from an expert in the field:
Denise Bode is chief executive officer at the American Wind
Energy Association (
SEPTEMBER DEBATE RESULTS:
Is legislation the right way
to deal with cyberbullies?
We already are using a significant amount of wind energy. last
year, wind energy was responsible for 42 percent of all new electricity
generation in the United States. But the potential is limitless. the
United States is the Saudi arabia of wind—we have some of the best
resources in the world. according to a recent study, the United States
has more than enough wind to generate all of our electricity need.
We need not go that far. if we take the steps necessary to harness
more of it—say, 20 percent of our electricity needs—we can accomplish several important
national objectives. For example, using wind instead of fossil fuels to generate electricity
will help reduce global warming. at the same time, we can reduce our dependence on for-
eign oil because using more wind will free up natural gas, which can replace foreign oil, in
Using wind energy also helps protect consumers from rising fossil fuel prices—wind
uses zero fuel, so its costs are fixed once the turbine is in the ground. and since wind uses
no water, we can help conserve water in the arid West.
these days, the best news of all is that wind energy creates jobs. each wind turbine
consists of about 8,000 components. Manufacturing those parts here is a huge boost to our
industrial economy: Wind energy created 35,000 new jobs last year alone. the 5,000 tur-
bines that went in the ground in the U.S. last year required 1 million tons of steel.
Wind technology is ready now, and its cost is similar to that of other energy sources. to
take full advantage of our wind resources, however, we need to make some changes in the
way we do business.
We need to make a strong national commitment to wind by directing utilities to meet
aggressive targets for renewable energy—the so-called renewable electricity Standard. We
also need to streamline the approval process for new transmission so that we can build new
lines to carry electricity from the wind farms that generate it to the cities where it is used.
if we do these things, we will be on our way to greater energy security, economic prosperity and a clean-energy future. C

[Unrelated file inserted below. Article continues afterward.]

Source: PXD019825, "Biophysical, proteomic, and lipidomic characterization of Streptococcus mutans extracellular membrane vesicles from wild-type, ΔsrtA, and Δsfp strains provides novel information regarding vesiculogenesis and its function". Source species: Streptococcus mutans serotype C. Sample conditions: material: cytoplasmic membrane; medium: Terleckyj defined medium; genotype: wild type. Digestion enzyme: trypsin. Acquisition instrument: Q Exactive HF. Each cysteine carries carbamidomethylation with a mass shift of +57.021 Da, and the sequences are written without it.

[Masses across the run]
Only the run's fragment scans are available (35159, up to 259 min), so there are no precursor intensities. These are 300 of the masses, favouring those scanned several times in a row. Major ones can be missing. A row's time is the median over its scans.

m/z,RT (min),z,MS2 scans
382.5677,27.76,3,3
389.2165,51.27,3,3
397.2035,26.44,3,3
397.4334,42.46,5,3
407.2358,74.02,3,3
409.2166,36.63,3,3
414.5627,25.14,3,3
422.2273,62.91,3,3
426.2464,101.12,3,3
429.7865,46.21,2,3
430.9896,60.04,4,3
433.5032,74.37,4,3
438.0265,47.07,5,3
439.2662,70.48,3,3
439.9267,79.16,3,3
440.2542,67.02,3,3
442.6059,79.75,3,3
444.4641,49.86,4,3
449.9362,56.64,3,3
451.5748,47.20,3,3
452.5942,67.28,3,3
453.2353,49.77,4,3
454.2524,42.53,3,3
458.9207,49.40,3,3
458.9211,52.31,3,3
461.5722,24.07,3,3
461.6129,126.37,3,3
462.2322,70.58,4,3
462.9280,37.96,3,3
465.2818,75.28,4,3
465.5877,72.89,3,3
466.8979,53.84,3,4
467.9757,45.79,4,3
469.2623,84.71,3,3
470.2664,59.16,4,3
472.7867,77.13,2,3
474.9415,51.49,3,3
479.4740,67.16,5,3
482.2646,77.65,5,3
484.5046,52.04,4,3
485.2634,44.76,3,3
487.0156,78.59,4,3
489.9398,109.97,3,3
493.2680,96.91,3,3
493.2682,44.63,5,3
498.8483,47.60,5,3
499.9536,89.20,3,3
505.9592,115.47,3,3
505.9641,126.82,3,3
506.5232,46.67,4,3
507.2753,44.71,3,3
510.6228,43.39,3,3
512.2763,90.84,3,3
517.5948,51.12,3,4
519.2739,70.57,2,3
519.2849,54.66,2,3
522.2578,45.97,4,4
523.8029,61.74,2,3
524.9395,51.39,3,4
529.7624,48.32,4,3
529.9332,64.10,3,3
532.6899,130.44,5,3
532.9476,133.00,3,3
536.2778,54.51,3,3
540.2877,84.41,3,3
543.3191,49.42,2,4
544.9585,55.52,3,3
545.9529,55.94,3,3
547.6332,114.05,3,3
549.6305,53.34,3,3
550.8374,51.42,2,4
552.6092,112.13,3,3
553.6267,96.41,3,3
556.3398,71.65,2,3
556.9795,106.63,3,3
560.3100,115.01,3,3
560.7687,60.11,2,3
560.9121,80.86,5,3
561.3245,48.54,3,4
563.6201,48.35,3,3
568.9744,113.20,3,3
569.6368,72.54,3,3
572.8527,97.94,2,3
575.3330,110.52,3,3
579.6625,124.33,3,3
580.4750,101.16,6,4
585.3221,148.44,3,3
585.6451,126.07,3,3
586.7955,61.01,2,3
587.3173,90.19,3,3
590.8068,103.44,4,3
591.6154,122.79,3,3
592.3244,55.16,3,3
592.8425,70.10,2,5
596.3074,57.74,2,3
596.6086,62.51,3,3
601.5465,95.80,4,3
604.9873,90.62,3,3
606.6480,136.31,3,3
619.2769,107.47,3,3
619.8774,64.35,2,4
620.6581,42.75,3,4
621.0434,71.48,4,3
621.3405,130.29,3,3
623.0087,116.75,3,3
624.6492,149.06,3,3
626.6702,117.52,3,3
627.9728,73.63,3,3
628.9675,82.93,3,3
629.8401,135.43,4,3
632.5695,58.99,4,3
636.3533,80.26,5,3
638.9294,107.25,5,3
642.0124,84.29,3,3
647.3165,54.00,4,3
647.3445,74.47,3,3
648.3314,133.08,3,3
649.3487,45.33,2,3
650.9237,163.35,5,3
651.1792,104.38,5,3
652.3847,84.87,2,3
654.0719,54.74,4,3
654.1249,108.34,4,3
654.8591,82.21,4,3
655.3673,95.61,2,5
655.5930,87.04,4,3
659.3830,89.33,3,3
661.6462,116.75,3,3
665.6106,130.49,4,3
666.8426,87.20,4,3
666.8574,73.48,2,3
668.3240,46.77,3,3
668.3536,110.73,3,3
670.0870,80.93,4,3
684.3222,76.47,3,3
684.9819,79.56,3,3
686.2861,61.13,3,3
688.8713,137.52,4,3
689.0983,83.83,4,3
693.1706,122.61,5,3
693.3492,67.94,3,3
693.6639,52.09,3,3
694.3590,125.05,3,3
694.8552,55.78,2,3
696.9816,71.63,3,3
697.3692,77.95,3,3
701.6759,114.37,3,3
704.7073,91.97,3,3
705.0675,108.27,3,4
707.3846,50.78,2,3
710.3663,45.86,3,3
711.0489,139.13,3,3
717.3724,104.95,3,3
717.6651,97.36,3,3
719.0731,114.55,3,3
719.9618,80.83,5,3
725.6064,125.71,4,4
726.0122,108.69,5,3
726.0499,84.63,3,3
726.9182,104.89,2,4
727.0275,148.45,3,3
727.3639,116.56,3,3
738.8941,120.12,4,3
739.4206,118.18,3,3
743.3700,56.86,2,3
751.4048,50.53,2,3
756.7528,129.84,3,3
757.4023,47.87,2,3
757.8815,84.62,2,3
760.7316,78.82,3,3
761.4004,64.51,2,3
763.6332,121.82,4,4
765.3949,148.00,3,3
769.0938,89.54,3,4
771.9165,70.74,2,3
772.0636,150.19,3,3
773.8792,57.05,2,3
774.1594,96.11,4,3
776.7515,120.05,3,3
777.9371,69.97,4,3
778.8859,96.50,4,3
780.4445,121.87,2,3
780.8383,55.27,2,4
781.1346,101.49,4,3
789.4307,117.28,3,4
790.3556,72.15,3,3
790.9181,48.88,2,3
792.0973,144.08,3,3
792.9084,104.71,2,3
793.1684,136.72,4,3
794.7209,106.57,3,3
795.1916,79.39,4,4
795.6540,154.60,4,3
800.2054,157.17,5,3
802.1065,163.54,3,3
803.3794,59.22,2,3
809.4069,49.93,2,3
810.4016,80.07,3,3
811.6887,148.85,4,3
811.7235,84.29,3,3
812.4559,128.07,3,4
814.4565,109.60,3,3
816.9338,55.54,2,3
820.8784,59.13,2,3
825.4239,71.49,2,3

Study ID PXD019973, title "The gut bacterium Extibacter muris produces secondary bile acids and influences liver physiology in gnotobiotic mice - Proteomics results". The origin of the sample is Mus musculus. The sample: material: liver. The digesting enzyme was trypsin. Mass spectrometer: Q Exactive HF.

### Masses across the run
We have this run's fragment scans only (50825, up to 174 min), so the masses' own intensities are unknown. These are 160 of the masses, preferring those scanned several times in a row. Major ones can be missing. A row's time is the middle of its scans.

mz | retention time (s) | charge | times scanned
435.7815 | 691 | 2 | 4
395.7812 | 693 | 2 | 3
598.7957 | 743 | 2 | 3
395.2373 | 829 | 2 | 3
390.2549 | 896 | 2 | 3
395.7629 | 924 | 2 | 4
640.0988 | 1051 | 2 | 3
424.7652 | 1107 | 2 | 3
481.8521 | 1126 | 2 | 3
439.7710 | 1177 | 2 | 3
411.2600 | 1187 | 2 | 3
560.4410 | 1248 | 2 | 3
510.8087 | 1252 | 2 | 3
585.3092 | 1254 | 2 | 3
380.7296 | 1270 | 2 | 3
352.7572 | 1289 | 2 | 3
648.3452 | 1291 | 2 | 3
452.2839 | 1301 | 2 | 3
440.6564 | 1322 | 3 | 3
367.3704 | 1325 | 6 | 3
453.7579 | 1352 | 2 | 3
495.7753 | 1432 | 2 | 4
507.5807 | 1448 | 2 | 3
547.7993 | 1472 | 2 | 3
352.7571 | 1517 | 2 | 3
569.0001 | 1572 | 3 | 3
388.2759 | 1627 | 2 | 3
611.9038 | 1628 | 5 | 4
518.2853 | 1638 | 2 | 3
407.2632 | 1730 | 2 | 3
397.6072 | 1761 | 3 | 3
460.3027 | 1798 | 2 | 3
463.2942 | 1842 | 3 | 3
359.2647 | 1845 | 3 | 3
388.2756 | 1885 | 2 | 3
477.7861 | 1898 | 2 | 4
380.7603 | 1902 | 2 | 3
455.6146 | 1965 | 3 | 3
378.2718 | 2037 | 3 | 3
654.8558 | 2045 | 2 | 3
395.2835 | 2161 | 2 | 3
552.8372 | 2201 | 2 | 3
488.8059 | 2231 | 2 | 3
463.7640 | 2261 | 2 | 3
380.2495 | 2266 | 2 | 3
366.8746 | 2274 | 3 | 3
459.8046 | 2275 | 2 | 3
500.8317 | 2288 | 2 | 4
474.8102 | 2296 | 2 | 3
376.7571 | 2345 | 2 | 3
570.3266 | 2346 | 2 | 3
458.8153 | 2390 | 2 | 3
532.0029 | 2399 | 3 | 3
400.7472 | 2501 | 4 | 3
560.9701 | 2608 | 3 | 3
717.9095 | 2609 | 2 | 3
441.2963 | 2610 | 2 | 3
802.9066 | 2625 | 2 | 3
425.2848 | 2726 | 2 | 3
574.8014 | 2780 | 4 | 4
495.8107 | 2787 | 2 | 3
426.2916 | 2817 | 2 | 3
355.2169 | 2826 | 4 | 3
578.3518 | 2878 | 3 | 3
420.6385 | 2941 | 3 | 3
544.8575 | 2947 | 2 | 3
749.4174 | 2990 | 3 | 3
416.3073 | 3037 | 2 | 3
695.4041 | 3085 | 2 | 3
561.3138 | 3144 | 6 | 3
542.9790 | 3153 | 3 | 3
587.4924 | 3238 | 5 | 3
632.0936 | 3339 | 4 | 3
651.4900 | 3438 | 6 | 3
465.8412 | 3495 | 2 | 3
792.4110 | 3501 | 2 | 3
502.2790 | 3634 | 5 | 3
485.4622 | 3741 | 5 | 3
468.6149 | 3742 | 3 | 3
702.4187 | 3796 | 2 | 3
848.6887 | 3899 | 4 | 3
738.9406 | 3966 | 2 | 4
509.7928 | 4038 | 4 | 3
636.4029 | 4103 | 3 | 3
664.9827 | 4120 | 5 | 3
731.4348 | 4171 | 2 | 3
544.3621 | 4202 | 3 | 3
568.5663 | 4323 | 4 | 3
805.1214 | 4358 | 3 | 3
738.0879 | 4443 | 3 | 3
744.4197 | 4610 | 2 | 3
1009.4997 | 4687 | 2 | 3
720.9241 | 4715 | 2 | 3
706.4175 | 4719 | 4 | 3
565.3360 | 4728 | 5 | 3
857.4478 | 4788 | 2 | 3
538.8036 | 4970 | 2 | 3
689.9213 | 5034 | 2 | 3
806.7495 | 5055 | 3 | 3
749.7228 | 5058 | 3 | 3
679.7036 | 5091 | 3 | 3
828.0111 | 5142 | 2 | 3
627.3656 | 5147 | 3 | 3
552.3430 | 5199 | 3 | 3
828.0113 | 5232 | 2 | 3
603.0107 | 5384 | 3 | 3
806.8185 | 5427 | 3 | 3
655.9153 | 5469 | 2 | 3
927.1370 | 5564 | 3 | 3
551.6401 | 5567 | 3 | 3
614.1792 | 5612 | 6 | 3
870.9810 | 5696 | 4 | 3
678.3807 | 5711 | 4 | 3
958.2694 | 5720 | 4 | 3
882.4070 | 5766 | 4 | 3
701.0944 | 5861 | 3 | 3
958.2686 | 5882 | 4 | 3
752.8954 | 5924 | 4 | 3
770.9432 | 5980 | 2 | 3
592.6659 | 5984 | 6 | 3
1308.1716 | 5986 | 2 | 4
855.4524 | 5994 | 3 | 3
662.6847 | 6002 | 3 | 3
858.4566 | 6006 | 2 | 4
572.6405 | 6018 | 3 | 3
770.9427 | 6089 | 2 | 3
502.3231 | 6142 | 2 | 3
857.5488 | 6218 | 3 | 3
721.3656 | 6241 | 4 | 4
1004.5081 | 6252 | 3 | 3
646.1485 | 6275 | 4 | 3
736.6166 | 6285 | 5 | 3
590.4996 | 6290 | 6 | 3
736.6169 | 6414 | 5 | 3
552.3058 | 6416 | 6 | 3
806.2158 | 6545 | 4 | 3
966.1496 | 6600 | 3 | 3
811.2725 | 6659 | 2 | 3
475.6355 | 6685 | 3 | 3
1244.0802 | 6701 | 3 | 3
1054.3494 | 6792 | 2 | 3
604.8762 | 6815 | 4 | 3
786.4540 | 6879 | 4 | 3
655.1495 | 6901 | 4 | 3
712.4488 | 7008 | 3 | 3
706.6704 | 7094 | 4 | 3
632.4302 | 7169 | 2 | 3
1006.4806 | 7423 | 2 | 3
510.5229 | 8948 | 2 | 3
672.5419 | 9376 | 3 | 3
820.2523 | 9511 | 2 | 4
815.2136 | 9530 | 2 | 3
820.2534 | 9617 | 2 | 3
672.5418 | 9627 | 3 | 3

Percentage reflects votes
received by September 9, 2009.
AUGUST DEBATE RESULTS:
Should mail delivery be cut
to five days a week?
YES: 46% NO: 54%
Percentage reflects votes received by
August 31, 2009. Results may reflect
Debate being picked up by blogs.
from an expert in the field:
Lisa Linowes is executive director of the Industrial Wind
Action Group (
the United StateS is under tremendous political pressure to
develop its alternative-energy resources. conceptual plans are in place
that will transform the midsection of the United States into a massive
wind facility with thousands of miles of new transmission needed to
deliver the power to population centers. Few americans understand the
scale of this development or whether the benefits justify the costs.
Wind farms are often portrayed as one or two gentle giants spinning slowly in the distance
with animals grazing nearby. But make no mistake. Wind farms are sprawling industrial com-plexes occupying square miles of land. areas of the country once known for their endless open
landscapes are now visually torn up by “windmills” as far as the eye can see. these towers are
neither gentle nor benign. an operating wind plant places bats and migratory birds at high risk
while permanently industrializing sensitive habitat areas and driving wildlife away. For those living in the shadows of the towers, turbine noise is severe. reports of pulsating thuds, both heard
and felt, suggest families in proximity to the towers are experiencing high levels of stress and
potentially degraded health.
it’s easy to assume the impacts of these “farms” are minor when compared to the benefits of
greening our grid, but the fact is, we have little idea what the real impacts are, both local and
cumulative, on individuals, their communities or our natural resources.
Since wind turbines are reliant on an unpredictable fuel source, turbines cannot serve as a
primary energy supply. More often than not, wind is unavailable when needed or, when available, behaves erratically. When winds diminish suddenly, an alternative, likely fossil fuel, is
needed to ensure constant service. this backup generation is expensive and redundant.
according to the department of energy, wind power cannot replace the need for many reliable
resources. Put another way, no amount of wind power will negate the need to build more reliable generation, nor will it result in the decommissioning of an existing plant.
Unfortunately, energy policy has become more about erecting turbines than about meeting
our energy needs. in this renewables fever, it’s imperative that americans remove the rose-colored glasses, stop with the wishful thinking and demand the truth about wind’s benefits and
costs before too much is blindly sacrificed. C
OCTOBER 2009 The Costco Connection 17
Opinions expressed are those of the
individuals or organizations represented
and are presented to foster discussion.
Costco and The Costco Connection take
no position on any Debate topic.